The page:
8/9/13: In the garden this week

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About 20 years ago, my kids and I planted everbearing raspberries ordered from Burpee at one end of my perennial garden. I told them that if they wanted raspberries, they had to help plant (they both love raspberries, and I wanted them to have the experience of going outside, picking ripe berries, and popping them into their mouths still warm from the sun). The kids are grown up and gone, but the raspberries are still going strong. This year’s second crop is ripening now. There’s so much fruit this year that the catbirds may actually let us have some.

We got a nice amount of much-needed rain over the past day or so, but the weather is supposed to clear tomorrow and then remain pleasantly cool for the next week. What an amazing summer! Neither drought nor inundation, and bearable heat and humidity! We are screening this season’s second load of compost in the early evenings, and when I get a chance during the day, I get out and weed. And of course, this time of year I’m thinking about next year’s garden. I really have to dig out a lot of those Rudbeckias in the spring . . .

But that’s for thinking about over the winter and doing next spring. This week it’s time to think about fall crops like peas and greens–it’s almost time to plant. Here are some things you might do in the garden this week:

— plan your fall vegetable garden. Next week (around August 15) is a good time to plant fall crops such as lettuce, arugula, and peas. I will be planting some Japanese greens and snow peas, in addition to my favorite mesclun mix and arugula. I purchased the seeds at the Japanese-American National Museum in Los Angeles.

– keep the grass long (3″ or more) to reduce mowing times. Mow with a mulching mower and leave the clippings on the lawn, where they will serve as natural fertilizer. There is no need to fertilize or water. We received over 2″ of rain this week.

– as perennials finish blooming, leave the dead flowers on the plants. Collect seeds as they ripen throughout the season; let most remain to feed the birds next winter. For most perennials, I will not remove any growth until early next spring.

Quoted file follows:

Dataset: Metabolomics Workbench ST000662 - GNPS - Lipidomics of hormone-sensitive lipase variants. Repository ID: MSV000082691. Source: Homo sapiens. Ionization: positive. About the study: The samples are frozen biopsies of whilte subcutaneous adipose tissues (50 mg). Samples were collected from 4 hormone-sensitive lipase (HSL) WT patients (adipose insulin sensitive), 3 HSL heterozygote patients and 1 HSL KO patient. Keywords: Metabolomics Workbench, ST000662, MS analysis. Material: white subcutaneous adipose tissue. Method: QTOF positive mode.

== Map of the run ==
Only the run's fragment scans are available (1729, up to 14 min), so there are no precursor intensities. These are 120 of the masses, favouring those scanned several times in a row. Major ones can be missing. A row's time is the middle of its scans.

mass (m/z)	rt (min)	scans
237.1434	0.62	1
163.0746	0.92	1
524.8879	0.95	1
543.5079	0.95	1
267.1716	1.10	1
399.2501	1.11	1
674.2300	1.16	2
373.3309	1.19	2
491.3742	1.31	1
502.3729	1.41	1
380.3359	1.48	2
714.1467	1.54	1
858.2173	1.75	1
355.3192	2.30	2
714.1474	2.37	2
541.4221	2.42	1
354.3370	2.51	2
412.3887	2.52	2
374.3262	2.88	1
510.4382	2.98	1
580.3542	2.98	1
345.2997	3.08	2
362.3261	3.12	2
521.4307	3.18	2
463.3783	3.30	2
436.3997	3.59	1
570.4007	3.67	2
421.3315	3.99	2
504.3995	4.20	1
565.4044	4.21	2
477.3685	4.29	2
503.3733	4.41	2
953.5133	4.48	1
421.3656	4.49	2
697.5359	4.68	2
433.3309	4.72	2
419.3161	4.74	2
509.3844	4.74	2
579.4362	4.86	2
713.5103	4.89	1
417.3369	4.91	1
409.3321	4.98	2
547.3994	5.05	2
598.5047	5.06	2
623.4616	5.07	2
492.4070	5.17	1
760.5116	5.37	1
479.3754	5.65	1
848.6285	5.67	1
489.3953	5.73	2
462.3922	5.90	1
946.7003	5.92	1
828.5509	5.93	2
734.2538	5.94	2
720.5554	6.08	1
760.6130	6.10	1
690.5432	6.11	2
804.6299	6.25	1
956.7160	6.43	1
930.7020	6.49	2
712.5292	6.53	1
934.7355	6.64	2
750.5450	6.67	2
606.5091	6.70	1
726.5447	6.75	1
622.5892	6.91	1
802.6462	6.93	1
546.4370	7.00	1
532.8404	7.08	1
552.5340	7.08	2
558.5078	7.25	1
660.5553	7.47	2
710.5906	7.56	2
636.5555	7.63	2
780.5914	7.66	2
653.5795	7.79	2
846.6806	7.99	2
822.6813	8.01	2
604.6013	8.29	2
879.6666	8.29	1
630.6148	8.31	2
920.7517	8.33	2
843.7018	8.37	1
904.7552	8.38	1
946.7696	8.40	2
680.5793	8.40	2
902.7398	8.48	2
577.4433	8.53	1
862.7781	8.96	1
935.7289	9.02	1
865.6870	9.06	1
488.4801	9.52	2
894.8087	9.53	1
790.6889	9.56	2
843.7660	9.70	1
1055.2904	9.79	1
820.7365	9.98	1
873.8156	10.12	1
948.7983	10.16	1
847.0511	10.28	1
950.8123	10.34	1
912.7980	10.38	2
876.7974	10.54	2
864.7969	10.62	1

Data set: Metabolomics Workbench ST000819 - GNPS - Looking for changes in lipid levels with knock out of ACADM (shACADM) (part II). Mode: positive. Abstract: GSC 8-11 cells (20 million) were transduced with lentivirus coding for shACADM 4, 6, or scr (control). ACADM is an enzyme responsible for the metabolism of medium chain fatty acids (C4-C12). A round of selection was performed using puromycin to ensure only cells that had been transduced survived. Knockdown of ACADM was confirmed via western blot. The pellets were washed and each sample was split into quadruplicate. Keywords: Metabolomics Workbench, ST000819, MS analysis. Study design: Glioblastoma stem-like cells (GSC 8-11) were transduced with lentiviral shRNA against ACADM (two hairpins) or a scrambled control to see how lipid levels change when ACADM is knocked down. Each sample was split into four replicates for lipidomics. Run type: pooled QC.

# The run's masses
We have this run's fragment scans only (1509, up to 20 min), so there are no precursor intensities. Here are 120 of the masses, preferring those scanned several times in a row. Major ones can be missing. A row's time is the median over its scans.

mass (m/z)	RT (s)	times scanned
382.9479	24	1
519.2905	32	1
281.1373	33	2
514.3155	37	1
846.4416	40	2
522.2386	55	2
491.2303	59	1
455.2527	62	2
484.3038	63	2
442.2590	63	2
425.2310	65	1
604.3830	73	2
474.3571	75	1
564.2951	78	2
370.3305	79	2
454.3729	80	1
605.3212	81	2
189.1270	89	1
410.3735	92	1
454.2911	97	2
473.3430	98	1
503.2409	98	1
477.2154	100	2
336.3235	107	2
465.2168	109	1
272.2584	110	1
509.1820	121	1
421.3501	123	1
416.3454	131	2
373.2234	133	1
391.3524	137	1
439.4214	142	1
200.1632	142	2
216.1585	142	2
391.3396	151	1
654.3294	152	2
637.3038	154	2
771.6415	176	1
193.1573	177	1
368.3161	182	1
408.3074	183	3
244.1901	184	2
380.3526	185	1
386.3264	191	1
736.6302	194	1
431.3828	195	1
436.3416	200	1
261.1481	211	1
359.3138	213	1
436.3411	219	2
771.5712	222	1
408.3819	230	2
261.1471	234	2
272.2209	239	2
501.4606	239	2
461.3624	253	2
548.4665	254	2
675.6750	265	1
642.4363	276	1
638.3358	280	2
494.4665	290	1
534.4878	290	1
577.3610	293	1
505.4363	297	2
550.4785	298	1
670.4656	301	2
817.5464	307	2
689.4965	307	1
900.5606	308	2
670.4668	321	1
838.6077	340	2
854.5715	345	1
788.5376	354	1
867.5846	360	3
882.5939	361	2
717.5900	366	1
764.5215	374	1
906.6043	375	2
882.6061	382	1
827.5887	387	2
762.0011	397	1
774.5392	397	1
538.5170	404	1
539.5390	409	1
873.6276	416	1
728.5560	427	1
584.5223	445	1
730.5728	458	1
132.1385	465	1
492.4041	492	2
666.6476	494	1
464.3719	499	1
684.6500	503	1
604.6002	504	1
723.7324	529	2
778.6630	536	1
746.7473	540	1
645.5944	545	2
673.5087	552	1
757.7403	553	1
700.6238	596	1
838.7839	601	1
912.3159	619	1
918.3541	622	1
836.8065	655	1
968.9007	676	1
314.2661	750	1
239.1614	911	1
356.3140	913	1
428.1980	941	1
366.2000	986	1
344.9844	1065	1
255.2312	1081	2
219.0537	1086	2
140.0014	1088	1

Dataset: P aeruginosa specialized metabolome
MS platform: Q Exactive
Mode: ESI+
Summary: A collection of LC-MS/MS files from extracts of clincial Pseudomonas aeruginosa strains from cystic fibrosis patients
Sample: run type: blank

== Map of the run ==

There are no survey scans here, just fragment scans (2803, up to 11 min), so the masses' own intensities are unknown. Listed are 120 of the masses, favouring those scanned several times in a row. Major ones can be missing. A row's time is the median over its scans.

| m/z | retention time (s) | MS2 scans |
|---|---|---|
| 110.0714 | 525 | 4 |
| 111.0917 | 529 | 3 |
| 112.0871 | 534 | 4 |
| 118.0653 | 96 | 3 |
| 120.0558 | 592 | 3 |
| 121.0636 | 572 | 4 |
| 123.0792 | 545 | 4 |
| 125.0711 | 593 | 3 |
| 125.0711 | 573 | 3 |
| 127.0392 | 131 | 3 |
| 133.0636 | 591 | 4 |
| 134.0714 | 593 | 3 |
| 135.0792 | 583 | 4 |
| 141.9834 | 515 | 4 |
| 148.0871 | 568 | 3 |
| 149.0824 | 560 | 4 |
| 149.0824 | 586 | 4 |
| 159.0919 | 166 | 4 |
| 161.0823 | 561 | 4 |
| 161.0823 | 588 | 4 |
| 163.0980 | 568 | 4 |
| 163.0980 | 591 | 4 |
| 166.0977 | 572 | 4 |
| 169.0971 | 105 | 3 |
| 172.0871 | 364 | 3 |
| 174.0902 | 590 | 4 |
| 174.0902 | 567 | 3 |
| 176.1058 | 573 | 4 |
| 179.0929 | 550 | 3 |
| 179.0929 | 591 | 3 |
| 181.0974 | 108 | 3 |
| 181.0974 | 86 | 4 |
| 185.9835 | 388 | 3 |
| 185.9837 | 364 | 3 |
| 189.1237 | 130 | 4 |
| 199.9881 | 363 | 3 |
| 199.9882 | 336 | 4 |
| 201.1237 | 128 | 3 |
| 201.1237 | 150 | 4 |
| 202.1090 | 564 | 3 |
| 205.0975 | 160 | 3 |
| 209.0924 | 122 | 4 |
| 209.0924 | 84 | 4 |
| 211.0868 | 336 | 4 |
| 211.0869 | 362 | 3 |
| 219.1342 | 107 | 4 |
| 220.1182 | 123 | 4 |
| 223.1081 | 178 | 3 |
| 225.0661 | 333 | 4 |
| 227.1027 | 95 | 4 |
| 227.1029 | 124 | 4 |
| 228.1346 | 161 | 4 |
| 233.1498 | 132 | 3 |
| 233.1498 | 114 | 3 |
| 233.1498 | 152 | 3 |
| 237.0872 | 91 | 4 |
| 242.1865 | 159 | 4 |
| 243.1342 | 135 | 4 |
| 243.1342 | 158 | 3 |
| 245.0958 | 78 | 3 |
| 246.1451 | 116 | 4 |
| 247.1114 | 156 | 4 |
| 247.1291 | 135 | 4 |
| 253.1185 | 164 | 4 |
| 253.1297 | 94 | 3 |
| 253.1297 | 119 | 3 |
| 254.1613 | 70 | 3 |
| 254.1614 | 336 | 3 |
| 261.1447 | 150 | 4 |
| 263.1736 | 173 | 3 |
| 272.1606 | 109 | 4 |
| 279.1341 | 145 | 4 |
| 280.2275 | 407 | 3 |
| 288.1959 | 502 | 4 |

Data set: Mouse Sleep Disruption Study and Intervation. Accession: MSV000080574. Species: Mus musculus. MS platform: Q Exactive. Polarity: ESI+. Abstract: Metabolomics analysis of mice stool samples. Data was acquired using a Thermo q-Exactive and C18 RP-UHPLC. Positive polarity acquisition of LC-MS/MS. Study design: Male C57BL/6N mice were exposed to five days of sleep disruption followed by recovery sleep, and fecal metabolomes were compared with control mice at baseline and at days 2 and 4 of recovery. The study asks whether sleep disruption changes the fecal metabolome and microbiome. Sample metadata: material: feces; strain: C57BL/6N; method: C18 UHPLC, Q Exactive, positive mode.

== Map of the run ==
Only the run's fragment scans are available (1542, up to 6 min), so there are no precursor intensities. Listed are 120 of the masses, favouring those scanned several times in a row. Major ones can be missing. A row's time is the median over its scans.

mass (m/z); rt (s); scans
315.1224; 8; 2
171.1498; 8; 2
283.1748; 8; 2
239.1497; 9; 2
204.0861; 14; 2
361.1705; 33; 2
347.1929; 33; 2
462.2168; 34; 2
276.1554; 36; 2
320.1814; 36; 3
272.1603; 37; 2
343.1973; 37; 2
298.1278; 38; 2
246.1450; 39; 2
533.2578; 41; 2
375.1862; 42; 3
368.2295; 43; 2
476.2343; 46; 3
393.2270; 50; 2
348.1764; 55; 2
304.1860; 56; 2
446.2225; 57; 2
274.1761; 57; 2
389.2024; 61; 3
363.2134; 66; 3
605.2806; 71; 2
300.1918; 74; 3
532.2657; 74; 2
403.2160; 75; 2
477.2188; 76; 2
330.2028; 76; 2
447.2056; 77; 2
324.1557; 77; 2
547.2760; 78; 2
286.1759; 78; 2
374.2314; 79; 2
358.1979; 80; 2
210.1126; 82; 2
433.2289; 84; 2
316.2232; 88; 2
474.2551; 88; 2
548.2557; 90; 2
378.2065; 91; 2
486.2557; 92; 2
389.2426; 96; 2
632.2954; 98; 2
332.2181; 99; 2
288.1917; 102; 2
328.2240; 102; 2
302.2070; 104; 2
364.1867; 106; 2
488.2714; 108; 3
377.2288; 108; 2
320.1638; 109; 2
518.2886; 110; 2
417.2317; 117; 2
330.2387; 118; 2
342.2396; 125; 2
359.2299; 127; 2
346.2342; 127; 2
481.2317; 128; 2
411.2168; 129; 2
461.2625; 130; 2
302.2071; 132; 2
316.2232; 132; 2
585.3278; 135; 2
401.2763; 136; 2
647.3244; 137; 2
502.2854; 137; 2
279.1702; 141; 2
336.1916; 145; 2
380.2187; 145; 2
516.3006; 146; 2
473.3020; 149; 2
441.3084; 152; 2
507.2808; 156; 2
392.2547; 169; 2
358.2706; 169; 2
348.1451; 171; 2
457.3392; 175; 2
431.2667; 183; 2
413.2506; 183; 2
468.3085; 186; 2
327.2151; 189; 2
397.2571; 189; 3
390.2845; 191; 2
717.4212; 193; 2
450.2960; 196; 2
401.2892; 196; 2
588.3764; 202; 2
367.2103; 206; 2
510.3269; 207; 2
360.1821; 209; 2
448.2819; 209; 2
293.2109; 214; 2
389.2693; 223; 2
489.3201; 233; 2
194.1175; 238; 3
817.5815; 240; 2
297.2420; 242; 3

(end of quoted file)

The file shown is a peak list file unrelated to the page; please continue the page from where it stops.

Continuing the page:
– the ground is nice and damp, making it easy to weed, so get rid of the summer’s growth of weeds while they are still small enough to pull out easily. It’s great exercise!

– continue to plant kale, chard, and other members of the brassica clan if you have room; harvest squash and beans before they get large and tough. Pull up bean plants when they stop producing.

– continue to stake tomato plants firmly as they grow and remove all suckers. Now that plants are producing fruit, cut back on watering to prevent cracking. given the amount of rain we have received this week, there is no need to water.

– monitor the garden carefully for pests and diseases; high humidity is causing fungal diseases such as powdery mildew, although most are not severe enough to threaten a plant’s health (more on that in a future post). Remove and discard infected leaves on vegetable plants, and water only early in the day to prevent the spread of fungus.

– identify pests before taking action: most insects are harmless or even beneficial, and many harmful ones can be easily removed by hand-picking

– take advantage of the relatively cool weather to do garden chores: carry out remedial or cosmetic pruning as needed. My compost pile is ready to use, so I hope to get a third load this season.

Finally, take a close look at your perennials. Even as many start or continue to bloom with all their might, they are preparing for next season by creating new basal leaves that will remain all winter. Get out there and enjoy the nature that surrounds you!

Check out my latest column in the North Jersey newspapers.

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